A new indicator is presented to the reader here. It is quite small, so that anyone can carry it in his pocket. It is also new, I would say, for it scarcely agrees with any other in Europe. I also believe that it is accurate, as I have tried to construct it on the basis of reason and experience.
Anders Chydenius (1729–1803) is among the central figures of Finnish and Swedish history of the 18th century. He was a broad-minded politician and writer, whose goal was a society based on liberty, equality and respect for human rights. Even on a European level, he was an early advocate of democratic ideals.
Anders Chydenius’ thought and actions are grounded in three of the keys to the spirit of his time: the idea of natural rights, the natural scientific worldview, and pietism, which emphasises the religious convictions of the individual.
Anders Chydenius spent his youth in the unprosperous and barren surroundings of Northern Finland. He was born in 1729 in Sotkamo, where his father Jacob was a chaplain. The family soon moved to Kuusamo, and Jacob became vicar there in 1734.
After private lessons from his father, Anders, along with his brother Samuel, attended Oulu grammar school. Following the War of the Hats of 1741–43, the boys studied together privately in Tornio and were accepted to Turku Academy in 1745. They also studied at Uppsala University. Anders’ studies included mathematics, natural sciences, Latin and philosophy.
In 1753 Chydenius, having just graduated, was appointed preacher to the chapel of the dependent parish of Alaveteli in Ostrobothnia. In 1755 he married Beata Magdalena Mellberg, the daughter of a merchant from the port of Pietarsaari. Their marriage, however, remained childless.
Utility and reason
During his years in Alaveteli, Chydenius was active in many practical projects. He was responsible for the clearing of marshes, experimented with new breeds of animals and plants, and adopted new methods of cultivation. In his practicality, Chydenius was clearly representative of the Swedish “Age of Utility”, with an aim to enlighten the peasants by example.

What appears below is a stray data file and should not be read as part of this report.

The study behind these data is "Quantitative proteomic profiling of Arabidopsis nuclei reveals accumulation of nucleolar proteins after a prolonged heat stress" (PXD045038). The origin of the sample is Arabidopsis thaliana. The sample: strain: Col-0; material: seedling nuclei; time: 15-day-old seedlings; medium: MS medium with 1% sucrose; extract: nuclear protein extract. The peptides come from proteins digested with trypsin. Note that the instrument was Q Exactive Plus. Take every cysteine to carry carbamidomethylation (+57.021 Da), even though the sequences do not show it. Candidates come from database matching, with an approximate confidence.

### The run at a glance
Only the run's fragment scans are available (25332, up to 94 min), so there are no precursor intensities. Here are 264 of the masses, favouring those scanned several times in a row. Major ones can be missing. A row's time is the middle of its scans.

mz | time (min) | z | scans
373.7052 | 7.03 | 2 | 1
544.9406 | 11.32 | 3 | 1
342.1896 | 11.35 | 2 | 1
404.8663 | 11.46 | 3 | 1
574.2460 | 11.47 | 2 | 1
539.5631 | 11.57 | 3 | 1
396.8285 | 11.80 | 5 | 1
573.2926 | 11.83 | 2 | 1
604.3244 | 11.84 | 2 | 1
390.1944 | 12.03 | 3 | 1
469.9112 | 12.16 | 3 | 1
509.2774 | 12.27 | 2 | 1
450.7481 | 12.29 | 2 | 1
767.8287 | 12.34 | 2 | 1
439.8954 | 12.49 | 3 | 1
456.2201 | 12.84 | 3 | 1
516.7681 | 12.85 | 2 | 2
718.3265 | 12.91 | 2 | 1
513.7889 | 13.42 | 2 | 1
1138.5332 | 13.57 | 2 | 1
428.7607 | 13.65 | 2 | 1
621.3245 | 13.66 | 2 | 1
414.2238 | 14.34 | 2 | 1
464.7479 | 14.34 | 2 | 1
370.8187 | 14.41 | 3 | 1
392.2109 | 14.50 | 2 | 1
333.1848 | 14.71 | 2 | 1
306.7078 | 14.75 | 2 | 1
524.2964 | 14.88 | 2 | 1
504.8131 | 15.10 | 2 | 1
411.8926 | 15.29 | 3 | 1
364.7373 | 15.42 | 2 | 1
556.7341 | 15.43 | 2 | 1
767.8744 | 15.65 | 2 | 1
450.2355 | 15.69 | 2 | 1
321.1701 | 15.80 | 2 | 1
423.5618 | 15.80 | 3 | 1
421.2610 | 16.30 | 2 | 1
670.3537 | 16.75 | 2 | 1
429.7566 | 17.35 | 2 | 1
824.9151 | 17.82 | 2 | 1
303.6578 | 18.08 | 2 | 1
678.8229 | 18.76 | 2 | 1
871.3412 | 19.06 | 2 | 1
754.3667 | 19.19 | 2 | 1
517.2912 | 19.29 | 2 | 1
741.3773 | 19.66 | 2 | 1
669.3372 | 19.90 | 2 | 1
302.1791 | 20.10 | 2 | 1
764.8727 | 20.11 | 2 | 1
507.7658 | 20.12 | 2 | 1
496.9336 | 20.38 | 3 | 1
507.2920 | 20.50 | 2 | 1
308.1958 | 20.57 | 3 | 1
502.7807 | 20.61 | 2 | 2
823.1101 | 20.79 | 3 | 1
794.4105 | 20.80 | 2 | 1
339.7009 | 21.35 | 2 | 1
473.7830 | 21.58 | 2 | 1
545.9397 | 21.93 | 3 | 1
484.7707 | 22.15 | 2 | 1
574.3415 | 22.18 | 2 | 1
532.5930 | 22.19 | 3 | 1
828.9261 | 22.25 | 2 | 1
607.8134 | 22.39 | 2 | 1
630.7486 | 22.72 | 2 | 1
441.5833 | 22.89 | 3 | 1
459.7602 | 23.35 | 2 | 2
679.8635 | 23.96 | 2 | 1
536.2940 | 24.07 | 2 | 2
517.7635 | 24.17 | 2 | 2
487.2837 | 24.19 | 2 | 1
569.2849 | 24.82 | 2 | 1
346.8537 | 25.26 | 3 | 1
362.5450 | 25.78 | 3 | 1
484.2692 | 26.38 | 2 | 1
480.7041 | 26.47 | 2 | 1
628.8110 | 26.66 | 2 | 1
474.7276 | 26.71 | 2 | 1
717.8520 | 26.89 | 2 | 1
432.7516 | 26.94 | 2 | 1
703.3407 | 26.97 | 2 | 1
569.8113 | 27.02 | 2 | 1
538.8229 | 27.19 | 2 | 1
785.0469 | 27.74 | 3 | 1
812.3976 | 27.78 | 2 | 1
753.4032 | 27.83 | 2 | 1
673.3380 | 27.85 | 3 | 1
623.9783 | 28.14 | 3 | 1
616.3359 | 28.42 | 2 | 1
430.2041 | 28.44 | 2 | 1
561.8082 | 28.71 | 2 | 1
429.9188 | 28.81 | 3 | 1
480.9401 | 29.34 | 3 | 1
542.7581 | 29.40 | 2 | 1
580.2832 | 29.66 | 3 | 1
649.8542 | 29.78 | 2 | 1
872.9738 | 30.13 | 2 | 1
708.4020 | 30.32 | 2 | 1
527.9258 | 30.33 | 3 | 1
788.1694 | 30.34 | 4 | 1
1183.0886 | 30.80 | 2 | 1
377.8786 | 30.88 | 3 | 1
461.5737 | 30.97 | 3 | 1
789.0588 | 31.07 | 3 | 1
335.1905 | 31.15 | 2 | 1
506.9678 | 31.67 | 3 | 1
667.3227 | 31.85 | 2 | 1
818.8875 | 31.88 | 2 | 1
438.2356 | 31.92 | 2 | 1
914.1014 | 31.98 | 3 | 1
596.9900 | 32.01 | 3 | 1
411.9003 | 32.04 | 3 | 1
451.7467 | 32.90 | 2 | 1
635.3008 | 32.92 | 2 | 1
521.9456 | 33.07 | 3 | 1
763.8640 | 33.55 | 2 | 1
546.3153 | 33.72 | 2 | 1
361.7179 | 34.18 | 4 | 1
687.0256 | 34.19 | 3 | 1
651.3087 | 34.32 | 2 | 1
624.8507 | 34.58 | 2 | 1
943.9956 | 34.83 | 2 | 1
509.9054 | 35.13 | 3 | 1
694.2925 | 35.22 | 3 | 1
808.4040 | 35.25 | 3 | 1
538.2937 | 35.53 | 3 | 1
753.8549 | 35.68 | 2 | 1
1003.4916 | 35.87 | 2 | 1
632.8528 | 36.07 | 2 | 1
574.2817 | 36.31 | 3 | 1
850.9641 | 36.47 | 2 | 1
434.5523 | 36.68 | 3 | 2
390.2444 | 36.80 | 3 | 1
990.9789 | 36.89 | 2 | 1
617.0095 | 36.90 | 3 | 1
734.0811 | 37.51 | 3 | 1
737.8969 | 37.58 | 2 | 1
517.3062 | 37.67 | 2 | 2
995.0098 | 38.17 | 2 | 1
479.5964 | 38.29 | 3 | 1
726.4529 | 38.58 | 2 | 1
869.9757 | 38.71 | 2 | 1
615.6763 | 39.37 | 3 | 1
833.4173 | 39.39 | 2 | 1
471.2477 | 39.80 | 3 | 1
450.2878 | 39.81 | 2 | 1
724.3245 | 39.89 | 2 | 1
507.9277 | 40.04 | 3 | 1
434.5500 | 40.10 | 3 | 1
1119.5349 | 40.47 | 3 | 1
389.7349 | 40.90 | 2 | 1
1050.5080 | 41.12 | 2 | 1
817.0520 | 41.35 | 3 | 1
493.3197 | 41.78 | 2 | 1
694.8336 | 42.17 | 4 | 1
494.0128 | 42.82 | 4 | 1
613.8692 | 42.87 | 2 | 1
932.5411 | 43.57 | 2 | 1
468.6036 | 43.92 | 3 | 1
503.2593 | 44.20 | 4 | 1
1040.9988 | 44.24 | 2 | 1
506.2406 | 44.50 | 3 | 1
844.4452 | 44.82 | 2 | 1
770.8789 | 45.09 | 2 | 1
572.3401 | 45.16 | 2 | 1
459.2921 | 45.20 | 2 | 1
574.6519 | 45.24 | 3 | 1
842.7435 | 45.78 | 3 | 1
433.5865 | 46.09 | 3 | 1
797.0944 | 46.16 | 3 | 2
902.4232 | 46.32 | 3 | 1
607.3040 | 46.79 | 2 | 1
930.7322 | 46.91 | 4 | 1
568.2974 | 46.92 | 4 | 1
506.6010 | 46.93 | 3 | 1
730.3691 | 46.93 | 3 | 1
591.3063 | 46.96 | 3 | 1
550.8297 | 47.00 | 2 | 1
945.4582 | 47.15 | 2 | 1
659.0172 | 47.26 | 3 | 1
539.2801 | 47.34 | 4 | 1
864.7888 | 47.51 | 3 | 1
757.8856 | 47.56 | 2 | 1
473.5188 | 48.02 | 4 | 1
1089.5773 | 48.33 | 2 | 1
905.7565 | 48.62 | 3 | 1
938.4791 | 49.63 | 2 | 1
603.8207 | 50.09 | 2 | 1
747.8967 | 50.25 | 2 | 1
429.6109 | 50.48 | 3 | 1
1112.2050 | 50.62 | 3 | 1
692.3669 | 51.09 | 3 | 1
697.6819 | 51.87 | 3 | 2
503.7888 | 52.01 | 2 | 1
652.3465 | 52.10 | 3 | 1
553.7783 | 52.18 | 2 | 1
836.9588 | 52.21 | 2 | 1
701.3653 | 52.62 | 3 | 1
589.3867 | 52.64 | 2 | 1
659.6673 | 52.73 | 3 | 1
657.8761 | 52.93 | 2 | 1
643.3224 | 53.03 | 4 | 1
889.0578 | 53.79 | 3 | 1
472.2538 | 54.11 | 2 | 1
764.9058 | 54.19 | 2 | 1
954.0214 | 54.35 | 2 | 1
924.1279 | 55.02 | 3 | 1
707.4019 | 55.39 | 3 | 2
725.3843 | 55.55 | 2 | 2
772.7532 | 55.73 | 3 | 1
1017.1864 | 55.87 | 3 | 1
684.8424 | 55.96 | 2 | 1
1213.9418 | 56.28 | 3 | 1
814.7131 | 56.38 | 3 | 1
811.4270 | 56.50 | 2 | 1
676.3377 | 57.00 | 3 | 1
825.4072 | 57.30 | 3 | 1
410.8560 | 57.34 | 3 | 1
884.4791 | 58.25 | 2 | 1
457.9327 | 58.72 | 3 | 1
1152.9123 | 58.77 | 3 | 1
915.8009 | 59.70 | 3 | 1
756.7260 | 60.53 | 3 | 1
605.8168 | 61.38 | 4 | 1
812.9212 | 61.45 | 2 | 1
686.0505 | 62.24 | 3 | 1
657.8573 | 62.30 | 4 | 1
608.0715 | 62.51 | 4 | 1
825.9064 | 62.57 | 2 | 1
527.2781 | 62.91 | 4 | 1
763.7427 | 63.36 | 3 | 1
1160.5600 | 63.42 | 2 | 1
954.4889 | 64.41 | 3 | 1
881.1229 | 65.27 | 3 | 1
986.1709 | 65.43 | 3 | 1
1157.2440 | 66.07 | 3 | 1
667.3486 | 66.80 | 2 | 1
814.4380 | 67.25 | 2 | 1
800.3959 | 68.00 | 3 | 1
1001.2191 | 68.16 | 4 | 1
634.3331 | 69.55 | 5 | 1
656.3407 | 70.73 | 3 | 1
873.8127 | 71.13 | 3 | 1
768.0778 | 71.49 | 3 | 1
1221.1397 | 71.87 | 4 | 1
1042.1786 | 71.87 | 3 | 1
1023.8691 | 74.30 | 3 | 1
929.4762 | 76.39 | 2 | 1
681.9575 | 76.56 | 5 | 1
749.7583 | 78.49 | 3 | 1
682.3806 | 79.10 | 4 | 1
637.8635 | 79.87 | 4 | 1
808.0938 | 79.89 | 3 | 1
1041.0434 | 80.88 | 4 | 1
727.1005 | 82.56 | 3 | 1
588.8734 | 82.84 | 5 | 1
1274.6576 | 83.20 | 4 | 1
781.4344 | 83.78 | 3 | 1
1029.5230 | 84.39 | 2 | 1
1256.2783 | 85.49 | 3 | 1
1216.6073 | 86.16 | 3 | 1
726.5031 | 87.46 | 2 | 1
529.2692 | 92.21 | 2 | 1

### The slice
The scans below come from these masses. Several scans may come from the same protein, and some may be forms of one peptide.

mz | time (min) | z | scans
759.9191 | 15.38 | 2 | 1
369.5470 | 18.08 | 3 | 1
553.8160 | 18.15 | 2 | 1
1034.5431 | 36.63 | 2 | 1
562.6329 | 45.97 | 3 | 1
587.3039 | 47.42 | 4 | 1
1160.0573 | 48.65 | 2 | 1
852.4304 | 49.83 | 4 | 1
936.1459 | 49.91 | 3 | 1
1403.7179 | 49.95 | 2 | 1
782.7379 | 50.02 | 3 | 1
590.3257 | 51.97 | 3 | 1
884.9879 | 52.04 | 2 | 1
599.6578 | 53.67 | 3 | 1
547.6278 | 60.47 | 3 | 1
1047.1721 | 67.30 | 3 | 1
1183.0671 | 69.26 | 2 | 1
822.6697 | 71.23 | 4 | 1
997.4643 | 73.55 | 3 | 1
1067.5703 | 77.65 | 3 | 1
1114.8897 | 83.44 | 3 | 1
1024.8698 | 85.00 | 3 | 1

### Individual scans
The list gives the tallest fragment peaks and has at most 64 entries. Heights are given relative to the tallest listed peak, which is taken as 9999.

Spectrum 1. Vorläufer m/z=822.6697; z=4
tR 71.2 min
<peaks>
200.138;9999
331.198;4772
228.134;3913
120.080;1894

Chydenius also practised medicine, and he achieved renown in his own lifetime by inoculating ordinary folk against smallpox. He performed minor operations and prepared medicines himself.
Chydenius’ first writings concerned practical issues, such as the overgrowing of meadows by moss and improvements in the design of horse carriages. Soon, however, he moved on to social questions. Acclaimed as a writer and speaker, he was sent to the Stockholm Diet in 1765–66, commissioned with obtaining free trading rights for the towns of Ostrobothnia. Kokkola, Vaasa, Pori and Oulu obtained navigational rights, which had considerable consequences for their later development and for the whole of Ostrobothnia.
The politician and polemist
Chydenius was an active participant in the Diet, publishing several articles criticising the dominant political economics of mercantilism, which was based upon regulation, limits and monopolies. The most famous of these articles, which caused a great stir, was The National Gain. Chydenius’ major accomplishments at the Diet included stricter control of the national economy and enactment of the Freedom of the Press Act, which he considered to be one of his greatest achievements.
Chydenius’ radical activities ultimately led to his exclusion from the Diet at the hands of his own party (the so-called Cap-wearers). The final straw was his article on monetary policy, which criticised a decision of the estates of the realm.
The shepherd of God
In 1770 Chydenius was appointed vicar of Kokkola. He began to concentrate more than ever upon parish work, which he considered a vital task. His musical interests also thrived, as he maintained and rehearsed his own orchestra. They gave concerts in the main salon of the vicarage.
Chydenius once again participated in the Diet in 1778–79, which took up, among other issues, the position of servants. Chydenius strongly championed the rights of the servant class and called for the creation of an open employment market. At the urging of King Gustavus III, he introduced a bill by which foreigners were also granted limited rights to the practice of their own religion.
The church builder
Chydenius participated in the Diet once more in 1792. He was again active as a writer, dealing now with issues such as the development of agriculture, the burning of saltpetre, smallpox vaccination, and the settlement of Lapland. One of his main tasks during his later years was supervising the construction of an extension to the old parish church. Chydenius died in 1803.